Movie City Indie Archive for March, 2011

Jodie Foster’s 5 Favorite Films

The 400 Blows (Francois Truffaut, 1959)
Murmur of the Heart (Louis Malle, 1971)
The Deer Hunter (Michael Cimino, 1978)
Truly Madly Deeply (Anthony Minghella, 1990)
The Piano (Jane Campion, 1993)

~ H’wd Reporter, 25 March 2011

New James M. Cain Covers For Vintage

Noir widescreen? More here.

Four Animated Shorts Inspired By SUCKER PUNCH

An eye-pleasing byproduct of Zack Snyder’s write-about-able feature: The Trenches. Below, Dragons, Distant Planet and Feudal Warriors. All animated by Ben Hibon.
Read the full article »

“Wiem Że”: Polish Disco On A Spaceship, OK?

Picturing Richard Leacock: HotDocs 2008

Ricky Leacock, Hot Docs 2008
Ricky Leacock, Hot Docs 2008
Ricky Leacock, Hot Docs 2008
Ricky Leacock, Hot Docs 2008
Ricky Leacock, Hot Docs 2008
Ricky Leacock, Hot Docs 2008
Ricky Leacock, Hot Docs 2008
Ricky Leacock, Hot Docs 2008
Ricky Leacock, Hot Docs 2008
Ricky Leacock, Hot Docs 2008

In 2008, the HotDocs board of directors’ annual Outstanding Achievement Award went to Ricky Leacock. At the panel “The Feeling Of Being There” on 27 April, he waxed aphoristic in his rich English purr: “Tripods are always in the wrong place”; “All these young filmmakers around, it’s so weird“; and of “fly-on-the-wall” documentary-making, “Flies aren’t very intelligent. You have to know what you’re looking for. You’re looking for the moment.” For a 34-image slideshow including additional images, click here. [Photos: © 2008-11, Ray Pride.]

The Film Cricket Who Sees With His Ears

Reviews at BlindsideReviews.

Richard “Ricky” Leacock Was 89


A nice compendium of the documentary pioneer’s career from Flaherty to Primary and beyond from AJ Schnack here. Leacock’s site.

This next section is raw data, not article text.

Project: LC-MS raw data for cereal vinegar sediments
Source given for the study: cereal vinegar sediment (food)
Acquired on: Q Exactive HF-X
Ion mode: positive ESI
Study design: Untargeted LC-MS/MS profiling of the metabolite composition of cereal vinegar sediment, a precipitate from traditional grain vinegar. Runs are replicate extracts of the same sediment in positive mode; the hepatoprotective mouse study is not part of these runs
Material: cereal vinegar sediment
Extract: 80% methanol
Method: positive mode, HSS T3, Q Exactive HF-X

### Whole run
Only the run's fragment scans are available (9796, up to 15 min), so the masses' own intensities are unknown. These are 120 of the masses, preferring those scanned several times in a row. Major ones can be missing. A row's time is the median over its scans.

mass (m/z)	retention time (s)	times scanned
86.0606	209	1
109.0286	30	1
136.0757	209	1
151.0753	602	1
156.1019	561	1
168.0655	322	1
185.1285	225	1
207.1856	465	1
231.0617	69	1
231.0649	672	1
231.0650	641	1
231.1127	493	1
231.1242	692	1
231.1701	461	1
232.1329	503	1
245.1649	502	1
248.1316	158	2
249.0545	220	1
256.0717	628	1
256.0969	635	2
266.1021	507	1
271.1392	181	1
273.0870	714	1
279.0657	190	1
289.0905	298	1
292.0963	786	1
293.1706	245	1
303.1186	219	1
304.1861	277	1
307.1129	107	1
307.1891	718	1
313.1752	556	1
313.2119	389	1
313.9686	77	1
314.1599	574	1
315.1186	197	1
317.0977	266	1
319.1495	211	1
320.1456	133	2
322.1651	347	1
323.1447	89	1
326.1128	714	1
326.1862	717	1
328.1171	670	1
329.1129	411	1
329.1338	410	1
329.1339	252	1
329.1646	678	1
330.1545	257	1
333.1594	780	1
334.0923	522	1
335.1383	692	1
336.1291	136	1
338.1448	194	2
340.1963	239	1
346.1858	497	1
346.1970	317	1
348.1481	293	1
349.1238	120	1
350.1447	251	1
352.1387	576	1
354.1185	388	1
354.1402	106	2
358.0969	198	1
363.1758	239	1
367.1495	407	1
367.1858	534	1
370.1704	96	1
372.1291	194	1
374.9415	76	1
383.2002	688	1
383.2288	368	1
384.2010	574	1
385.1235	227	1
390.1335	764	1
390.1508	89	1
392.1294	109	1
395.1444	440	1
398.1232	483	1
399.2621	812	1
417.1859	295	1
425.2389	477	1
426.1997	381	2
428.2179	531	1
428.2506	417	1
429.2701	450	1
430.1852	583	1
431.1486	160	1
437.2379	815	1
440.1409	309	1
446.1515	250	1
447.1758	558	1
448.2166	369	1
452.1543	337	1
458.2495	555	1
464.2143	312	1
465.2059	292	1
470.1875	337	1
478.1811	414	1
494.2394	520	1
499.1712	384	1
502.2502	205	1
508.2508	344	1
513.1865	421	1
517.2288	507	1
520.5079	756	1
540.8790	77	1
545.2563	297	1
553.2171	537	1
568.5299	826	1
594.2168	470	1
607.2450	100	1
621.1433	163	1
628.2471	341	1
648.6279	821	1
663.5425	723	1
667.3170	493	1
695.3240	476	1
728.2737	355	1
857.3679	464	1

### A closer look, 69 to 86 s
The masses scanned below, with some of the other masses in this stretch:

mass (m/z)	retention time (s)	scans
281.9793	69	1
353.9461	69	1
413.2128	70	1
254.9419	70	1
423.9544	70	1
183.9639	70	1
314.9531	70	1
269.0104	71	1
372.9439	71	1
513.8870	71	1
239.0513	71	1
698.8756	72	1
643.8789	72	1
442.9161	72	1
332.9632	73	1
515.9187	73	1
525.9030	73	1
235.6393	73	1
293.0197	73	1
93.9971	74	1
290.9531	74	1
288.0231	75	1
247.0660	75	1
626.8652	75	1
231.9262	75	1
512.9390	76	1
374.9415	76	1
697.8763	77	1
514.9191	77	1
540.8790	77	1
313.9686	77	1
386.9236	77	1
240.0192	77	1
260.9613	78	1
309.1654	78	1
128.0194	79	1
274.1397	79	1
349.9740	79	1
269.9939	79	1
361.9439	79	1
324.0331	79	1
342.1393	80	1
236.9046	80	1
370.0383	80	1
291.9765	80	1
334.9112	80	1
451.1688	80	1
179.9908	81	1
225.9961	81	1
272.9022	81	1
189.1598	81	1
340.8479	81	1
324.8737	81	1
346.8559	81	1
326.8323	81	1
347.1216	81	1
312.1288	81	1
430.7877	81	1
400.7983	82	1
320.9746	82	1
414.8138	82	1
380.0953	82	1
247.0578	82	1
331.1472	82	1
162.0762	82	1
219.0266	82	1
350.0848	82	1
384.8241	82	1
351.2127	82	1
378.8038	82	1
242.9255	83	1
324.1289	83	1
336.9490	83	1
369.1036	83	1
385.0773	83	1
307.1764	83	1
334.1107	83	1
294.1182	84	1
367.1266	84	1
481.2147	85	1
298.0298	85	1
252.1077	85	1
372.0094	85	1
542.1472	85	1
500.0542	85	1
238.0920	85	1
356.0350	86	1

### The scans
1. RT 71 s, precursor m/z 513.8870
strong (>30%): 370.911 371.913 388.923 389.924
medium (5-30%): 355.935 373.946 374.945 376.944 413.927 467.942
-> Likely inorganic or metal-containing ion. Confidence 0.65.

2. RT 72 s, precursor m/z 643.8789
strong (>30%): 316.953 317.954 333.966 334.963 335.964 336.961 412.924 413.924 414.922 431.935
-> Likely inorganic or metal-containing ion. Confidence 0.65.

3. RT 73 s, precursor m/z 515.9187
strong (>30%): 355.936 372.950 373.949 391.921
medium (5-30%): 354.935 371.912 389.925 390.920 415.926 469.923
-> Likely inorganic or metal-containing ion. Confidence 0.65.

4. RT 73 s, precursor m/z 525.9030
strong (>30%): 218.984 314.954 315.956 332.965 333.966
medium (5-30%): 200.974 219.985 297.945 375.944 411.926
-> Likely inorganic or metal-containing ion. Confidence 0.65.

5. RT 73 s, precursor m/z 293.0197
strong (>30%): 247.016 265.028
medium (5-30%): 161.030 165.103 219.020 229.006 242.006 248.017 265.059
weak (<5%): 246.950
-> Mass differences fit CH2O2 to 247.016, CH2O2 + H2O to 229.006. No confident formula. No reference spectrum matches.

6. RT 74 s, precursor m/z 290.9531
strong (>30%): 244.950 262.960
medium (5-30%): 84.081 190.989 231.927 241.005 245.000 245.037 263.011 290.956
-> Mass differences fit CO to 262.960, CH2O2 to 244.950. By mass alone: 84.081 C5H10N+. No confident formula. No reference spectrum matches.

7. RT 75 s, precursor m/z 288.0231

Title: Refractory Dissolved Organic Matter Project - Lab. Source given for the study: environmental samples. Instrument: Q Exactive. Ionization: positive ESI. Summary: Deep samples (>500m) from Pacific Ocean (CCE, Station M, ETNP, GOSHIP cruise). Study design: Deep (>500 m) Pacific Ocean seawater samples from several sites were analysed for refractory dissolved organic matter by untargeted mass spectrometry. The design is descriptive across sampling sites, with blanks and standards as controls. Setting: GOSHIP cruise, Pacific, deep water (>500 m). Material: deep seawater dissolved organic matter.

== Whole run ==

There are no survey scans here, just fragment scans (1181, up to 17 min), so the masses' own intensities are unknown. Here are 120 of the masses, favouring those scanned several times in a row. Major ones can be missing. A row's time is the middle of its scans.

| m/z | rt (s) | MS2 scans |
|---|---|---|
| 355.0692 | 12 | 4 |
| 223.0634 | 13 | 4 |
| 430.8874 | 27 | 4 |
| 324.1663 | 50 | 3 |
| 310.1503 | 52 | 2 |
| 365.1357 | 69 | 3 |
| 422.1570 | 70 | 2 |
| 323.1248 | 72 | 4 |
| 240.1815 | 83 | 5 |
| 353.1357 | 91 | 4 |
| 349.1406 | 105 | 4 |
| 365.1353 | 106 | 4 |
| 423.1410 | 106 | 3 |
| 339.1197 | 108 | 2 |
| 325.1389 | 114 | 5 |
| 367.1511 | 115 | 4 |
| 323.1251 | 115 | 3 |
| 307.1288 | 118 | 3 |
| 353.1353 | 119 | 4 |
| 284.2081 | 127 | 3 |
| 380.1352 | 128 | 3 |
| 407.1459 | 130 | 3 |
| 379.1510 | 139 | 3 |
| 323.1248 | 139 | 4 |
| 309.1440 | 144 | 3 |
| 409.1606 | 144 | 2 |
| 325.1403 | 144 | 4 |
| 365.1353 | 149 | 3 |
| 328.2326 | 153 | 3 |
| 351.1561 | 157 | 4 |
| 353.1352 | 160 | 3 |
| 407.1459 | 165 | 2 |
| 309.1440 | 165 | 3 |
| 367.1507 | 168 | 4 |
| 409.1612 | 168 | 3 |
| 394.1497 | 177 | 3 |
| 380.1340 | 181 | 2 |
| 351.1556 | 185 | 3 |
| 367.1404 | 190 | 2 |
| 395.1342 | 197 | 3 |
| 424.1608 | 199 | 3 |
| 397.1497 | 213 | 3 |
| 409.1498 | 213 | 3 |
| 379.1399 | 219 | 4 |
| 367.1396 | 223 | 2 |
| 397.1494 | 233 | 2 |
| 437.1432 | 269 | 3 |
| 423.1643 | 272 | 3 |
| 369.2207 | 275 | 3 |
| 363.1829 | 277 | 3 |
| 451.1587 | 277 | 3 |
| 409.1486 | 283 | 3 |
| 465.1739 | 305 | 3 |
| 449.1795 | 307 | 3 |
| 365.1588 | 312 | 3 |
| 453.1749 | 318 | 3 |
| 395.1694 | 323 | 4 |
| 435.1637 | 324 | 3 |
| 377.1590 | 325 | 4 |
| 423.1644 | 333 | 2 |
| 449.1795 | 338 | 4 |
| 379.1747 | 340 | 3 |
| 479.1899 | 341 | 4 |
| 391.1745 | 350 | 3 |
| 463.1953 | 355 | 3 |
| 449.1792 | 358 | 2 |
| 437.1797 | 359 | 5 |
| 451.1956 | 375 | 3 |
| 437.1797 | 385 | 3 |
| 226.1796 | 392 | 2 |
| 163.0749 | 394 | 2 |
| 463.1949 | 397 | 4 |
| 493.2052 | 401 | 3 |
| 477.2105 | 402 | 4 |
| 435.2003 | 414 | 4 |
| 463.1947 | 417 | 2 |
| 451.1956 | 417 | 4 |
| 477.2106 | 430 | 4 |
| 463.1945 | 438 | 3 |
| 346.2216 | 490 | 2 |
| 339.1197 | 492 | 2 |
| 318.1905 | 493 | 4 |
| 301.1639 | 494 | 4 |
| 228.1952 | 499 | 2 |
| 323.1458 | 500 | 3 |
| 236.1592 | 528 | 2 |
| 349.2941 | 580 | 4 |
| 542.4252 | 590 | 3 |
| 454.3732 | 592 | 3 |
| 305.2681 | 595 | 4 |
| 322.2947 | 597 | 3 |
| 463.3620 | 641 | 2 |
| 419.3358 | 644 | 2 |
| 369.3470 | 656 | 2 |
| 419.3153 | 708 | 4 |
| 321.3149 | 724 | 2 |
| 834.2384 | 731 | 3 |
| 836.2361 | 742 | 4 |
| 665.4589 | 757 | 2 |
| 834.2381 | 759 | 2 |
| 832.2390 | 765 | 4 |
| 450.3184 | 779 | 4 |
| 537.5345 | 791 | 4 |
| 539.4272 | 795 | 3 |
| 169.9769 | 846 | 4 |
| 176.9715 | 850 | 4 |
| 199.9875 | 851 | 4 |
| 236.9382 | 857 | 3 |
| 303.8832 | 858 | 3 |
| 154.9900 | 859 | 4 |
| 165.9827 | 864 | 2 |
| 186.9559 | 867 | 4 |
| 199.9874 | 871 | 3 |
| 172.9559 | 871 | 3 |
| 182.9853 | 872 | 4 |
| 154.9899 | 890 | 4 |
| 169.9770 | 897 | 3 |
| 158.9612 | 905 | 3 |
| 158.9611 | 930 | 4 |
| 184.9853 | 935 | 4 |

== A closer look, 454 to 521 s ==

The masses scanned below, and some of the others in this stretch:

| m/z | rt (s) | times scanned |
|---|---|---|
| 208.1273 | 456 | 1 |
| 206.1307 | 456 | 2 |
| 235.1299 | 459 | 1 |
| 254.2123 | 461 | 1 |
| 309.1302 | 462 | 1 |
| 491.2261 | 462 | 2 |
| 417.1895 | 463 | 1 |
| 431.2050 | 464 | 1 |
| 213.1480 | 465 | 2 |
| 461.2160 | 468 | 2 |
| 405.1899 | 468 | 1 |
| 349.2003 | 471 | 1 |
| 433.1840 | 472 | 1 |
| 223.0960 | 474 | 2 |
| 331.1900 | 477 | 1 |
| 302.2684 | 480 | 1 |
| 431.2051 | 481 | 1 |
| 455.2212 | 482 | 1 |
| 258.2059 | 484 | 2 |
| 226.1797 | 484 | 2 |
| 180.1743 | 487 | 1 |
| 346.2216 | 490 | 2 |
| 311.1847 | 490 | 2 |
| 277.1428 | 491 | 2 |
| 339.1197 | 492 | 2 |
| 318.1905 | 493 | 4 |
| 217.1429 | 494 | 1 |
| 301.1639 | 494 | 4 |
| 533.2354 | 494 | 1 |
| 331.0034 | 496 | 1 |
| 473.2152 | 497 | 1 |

[Photos © Ray Pride from 2008 Hot Docs masterclass.]

“I’m A Lux Girl,” Says Elizabeth Taylor

“Gettin’ Angry, Baby?”

Liz x 3

“Julian Assange: Houseguest”

With “Get Your War On”‘s David Rees as the titular topher. [Via Melville House.]

Walt Disney On “Our Friend The Atom” (1957)

Chris Ware At Length In Denmark

The Comics Journal prints a long interview by Matthias Wivel with Chris Ware: “This interview was conducted in front of a live audience in May 2010 at, the international Copenhagen comics festival. Ware was an official guest of the festival and his visit coincided with the Danish publication of Jimmy Corrigan: The Smartest Kid on Earth. I concentrated on that book, but also tried to address more general issues in Ware’s work and extended the discussion to his current books.” Quotable: “Fundamentally, it’s an art of composition, the same way that, if you’re a musician or a composer especially, you’re trying to compose something that is coherent and holds together, the same way that our memories are coherent and hold together, but our experiences are not. We take in our experiences and then put them together in a way that makes sense to our personalities and explains our lives and our friends. But the experience itself can be very incoherent and sort of uncomfortable. I guess that sounds pretentious. I should just be telling dumb jokes.”  And: “there’s a quote from Goethe that “architecture is frozen music”, and I think it actually applies to comics more than anything, because you’re taking images, making them still, and they don’t actually come alive until you read through them; it’s sort of like reading sheet music in a way. You asked me earlier about the drawing style, and I don’t want the emotion of the story to be in the expressiveness of the drawing; the emotion should be in the story itself; it should be in either how you feel the story as you’re reading it or how you remember it. It’s just an artistic choice I made.

Downloadable: A PDF of Dae Raeburn’s invaluable “Imp” issue devoted to Ware.

Little White Lies 34